SS: I think, this angry voice is overwhelming if we are talking about the United States. I lived in the country for ten years, I love the country. But I have never ever encountered and seen anything like this anti-Russian hysteria.
DP: Well, you know the perfectness of the brainwashing system.
SS: I want to talk to you about that. I feel like the main difference between the Cold War now, even though Putin doesn’t like this as a term to describe what’s going on now, and the Cold War then, the actual Cold War, is the media war. Because now we have the media on both sides, and we should take a fair share of the blame here… Because what you have is that everything is out in the open. Back then there were rules of the game, you know, some boundaries that either side rarely crossed. Right now with the media putting out everything there is - what presidents think or say, what journalists think or say, what an average citizen thinks or says - that really takes this animosity to a whole new level, it takes it to the people’s level, which was never there before. I mean, the Soviet Union and America were ideological enemies, but people never hated each other. They hated each other systems, right? Soviets longed for all things in the West and vice versa. Right now what we have is this hatred on people’s level and, I think, the media are to be blamed for that. Do you feel like this unfiltered media war is really adding to the animosity between the two countries?
DP: Extremely. People are naked against these media wars. They are victims of these media wars. And they cannot create their own point of view. They cannot be an owner of their own attitude. They are being not motivated but driven into a certain way of emotions without even understanding that. They simply cannot have any objective approach towards this or that event, towards this or that country. There’s a huge machine working. Actually what happened during the last three or four decades, Anglo-Saxon media started to rule the world - economic, commercial media and also political media. I mean the media from the United States and Great Britain. They are the most powerful, the most influential and they have the widest possible reach globally. And, of course, this feeling of monopoly brings a will to manipulate this monopoly. You can use this monopoly as a tool of delivering your point of view, whether it’s right or wrong it doesn’t matter, you can adjust it in accordance with the situation – to simply manipulate the brains of people throughout the world. And this is why they strongly oppose the appearance of any rivals, even small rivals like RT – in comparison with this huge machine.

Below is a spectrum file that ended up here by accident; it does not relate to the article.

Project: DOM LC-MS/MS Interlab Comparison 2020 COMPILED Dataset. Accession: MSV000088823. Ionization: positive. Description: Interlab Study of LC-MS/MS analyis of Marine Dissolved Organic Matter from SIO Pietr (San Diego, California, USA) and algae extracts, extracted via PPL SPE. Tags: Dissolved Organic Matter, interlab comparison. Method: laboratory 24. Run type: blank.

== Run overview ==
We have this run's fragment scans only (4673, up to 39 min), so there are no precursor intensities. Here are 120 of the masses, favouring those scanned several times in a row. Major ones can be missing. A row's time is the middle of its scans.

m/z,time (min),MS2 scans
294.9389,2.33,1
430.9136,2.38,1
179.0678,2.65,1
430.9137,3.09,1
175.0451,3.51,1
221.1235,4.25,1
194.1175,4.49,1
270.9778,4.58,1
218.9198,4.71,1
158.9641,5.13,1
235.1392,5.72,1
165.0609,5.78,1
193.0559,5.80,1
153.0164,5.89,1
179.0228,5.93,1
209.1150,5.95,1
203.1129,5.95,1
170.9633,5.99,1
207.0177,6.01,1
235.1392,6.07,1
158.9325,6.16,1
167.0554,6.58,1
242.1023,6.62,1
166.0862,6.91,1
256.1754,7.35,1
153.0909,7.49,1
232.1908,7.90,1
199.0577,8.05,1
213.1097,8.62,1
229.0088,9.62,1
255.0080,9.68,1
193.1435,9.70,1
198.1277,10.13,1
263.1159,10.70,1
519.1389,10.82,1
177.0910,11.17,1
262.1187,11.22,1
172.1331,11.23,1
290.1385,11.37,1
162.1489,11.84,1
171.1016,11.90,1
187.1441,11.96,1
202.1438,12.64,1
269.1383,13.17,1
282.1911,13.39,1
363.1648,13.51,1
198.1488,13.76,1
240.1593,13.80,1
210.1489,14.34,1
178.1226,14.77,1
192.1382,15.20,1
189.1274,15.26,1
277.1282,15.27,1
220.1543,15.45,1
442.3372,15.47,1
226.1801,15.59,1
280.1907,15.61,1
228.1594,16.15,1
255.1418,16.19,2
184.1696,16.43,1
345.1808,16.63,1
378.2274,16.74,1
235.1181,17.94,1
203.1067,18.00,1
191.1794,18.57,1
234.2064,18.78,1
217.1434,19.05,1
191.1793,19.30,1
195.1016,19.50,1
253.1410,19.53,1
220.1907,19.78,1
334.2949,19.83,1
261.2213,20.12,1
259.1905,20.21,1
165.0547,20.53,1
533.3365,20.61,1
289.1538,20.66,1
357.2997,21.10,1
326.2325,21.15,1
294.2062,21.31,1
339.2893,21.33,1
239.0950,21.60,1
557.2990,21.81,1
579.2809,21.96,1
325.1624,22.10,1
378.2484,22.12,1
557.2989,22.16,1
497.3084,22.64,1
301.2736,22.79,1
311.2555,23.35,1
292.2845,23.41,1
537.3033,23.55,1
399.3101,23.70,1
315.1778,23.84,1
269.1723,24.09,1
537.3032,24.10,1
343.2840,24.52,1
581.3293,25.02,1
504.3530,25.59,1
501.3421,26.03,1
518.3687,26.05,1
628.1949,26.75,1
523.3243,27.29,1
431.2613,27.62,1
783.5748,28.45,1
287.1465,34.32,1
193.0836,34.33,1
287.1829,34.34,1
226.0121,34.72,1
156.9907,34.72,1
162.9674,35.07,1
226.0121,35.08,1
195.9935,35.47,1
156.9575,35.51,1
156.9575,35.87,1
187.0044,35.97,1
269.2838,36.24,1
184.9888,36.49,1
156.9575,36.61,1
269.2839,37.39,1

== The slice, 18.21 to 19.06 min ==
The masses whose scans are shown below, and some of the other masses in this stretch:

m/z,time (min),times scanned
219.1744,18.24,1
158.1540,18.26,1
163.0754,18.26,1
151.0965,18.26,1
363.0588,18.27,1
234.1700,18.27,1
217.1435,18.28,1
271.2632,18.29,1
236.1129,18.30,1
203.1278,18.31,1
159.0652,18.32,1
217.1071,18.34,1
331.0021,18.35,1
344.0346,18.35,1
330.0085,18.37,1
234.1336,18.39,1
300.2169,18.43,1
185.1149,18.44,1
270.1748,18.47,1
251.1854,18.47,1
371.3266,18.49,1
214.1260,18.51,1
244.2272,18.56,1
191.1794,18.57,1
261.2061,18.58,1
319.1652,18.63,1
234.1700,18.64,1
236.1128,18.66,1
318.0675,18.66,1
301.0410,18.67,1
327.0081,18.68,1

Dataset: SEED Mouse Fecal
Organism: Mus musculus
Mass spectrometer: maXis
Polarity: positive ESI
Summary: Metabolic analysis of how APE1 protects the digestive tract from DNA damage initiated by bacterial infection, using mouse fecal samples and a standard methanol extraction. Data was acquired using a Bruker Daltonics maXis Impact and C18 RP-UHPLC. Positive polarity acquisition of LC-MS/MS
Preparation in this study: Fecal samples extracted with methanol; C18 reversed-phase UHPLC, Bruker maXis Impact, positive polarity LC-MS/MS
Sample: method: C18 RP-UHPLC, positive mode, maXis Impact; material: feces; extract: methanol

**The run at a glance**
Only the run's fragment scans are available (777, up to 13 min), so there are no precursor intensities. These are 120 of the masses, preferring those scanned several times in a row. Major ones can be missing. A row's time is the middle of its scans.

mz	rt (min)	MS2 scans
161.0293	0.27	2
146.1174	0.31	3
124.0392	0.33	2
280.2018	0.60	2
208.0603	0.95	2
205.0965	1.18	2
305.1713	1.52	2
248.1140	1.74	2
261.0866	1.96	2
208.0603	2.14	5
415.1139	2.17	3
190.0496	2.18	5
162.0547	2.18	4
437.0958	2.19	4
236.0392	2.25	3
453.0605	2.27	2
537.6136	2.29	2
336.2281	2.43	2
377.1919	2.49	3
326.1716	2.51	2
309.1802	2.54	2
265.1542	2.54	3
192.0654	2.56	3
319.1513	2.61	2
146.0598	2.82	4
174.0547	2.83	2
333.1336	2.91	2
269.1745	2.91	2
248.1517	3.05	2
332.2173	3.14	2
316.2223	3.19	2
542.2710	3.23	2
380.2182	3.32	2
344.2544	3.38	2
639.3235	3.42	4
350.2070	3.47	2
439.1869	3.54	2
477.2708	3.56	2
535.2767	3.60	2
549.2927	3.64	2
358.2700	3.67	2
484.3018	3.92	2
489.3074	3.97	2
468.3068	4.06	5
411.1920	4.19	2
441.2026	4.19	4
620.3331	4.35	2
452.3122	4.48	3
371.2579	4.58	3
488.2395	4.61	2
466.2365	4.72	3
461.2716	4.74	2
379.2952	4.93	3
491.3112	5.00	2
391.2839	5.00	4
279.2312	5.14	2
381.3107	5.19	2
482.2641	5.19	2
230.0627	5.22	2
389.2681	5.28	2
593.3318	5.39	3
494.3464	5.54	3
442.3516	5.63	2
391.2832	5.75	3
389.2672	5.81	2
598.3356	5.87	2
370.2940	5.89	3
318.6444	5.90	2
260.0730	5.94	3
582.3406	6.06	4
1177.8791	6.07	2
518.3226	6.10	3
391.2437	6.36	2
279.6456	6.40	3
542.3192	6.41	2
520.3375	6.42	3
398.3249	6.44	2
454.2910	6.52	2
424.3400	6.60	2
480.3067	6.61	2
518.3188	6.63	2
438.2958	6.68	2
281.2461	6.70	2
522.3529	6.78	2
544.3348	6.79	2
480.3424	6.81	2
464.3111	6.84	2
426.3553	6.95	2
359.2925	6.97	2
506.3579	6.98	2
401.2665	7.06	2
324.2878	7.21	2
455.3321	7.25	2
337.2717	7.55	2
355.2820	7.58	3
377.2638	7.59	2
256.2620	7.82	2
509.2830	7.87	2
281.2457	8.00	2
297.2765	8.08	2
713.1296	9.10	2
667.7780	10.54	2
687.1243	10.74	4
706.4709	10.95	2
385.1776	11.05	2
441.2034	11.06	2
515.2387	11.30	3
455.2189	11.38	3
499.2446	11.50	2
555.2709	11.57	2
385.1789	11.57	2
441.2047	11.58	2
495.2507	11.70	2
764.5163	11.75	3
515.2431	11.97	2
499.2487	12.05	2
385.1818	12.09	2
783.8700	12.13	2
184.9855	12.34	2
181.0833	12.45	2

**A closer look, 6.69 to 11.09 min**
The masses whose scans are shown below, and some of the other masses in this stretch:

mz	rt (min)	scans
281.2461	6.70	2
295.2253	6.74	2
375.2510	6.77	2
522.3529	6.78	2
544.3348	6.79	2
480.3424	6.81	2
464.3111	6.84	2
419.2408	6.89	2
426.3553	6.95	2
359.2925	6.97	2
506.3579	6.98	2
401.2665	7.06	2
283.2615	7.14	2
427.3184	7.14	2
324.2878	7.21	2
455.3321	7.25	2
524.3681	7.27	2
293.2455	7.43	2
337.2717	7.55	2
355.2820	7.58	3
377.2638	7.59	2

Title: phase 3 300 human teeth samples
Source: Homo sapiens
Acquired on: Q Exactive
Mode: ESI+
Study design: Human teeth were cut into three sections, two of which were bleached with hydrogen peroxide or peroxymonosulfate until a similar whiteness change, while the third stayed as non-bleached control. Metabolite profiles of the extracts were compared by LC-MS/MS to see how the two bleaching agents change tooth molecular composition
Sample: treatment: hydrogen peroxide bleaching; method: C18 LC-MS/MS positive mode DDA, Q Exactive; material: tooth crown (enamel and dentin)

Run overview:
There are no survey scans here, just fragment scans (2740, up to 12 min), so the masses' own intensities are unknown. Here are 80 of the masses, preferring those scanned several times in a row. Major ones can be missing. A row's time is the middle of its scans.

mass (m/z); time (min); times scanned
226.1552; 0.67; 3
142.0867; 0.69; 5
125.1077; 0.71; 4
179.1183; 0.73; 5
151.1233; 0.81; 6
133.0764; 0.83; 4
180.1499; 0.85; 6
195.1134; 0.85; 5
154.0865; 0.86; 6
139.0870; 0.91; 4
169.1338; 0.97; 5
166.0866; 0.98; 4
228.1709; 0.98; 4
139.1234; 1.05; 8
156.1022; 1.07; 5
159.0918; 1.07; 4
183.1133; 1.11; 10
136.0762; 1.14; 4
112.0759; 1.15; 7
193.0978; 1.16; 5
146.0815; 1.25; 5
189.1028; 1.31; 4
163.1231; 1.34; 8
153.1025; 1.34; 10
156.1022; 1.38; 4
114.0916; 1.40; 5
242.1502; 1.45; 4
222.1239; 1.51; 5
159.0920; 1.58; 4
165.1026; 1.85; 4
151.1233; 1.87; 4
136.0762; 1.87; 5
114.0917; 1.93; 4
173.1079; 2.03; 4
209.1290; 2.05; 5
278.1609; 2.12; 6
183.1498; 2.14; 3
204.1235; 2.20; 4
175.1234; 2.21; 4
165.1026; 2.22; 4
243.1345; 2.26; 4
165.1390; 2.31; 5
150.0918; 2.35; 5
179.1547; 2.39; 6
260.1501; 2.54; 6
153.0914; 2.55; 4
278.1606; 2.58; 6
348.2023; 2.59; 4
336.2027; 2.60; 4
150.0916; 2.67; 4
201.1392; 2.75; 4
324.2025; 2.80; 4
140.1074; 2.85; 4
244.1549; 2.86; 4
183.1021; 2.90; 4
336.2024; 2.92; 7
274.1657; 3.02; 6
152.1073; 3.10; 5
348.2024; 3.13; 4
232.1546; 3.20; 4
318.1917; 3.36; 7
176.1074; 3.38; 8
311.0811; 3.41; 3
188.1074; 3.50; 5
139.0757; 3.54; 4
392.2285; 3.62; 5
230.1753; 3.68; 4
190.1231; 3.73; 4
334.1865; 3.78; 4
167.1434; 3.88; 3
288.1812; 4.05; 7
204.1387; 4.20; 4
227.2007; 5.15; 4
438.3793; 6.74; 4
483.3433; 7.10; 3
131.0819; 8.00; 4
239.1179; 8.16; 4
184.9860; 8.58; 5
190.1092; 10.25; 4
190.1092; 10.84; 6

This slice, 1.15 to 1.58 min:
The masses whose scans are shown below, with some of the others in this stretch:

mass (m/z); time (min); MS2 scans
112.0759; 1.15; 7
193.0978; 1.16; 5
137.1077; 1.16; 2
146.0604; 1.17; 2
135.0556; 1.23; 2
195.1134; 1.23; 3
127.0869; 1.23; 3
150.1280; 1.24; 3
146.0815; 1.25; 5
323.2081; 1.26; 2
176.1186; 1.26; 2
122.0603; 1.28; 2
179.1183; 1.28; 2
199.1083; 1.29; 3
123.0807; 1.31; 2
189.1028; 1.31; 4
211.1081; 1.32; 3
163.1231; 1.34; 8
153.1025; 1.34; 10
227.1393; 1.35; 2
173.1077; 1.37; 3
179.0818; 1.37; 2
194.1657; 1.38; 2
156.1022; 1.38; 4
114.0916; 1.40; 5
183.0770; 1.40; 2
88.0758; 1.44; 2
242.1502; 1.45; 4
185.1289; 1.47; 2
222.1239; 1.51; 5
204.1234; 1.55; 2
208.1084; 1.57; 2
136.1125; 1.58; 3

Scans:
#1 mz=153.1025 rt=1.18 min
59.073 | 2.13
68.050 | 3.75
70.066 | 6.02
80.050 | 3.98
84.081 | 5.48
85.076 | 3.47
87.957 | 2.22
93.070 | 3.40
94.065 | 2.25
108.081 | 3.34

SS: Well, I wouldn’t say we’re small rivals. I would say we’ve done pretty well for the past ten years.
DP: Of course, I sincerely believe that size doesn't matter here.You can be small, but you can do much more influential things. That is what you are doing. And that what makes them nervous because you are pretending to be a rival for them and this rivalry can ruin the system of brainwash. This is the reality what we see.
SS: Do you feel like this media war should be put down a notch a little bit? Maybe someone should say from the top - ‘you, guys, take it easy, it’s getting out of hand’?
DP: I would like to remind you that the Russian side through diplomatic channels, through various channels have proposed contacts with different partners in the world, in Western Europe, in the United States to cooperate against cyber terror, to cooperate in joint combating information fakes. No answer. Silence in answer. So no one would cooperate on these issues. And as a result we see all of a sudden willingness of the Anglo-Saxon media to enjoy the details of disaster happening in Aleppo and paying no attention to disaster happening in Raqqa, for example. When it comes to the actions of the coalition, to coalition planes and coalition bombings, tens of thousands of dead people, dead bodies lying there unburied, they wouldn’t pay any attention. You wouldn’t find any trace of information about it in the Anglo-Saxon media. Why? Because the purpose is different. The purpose is not to be objective. This is it.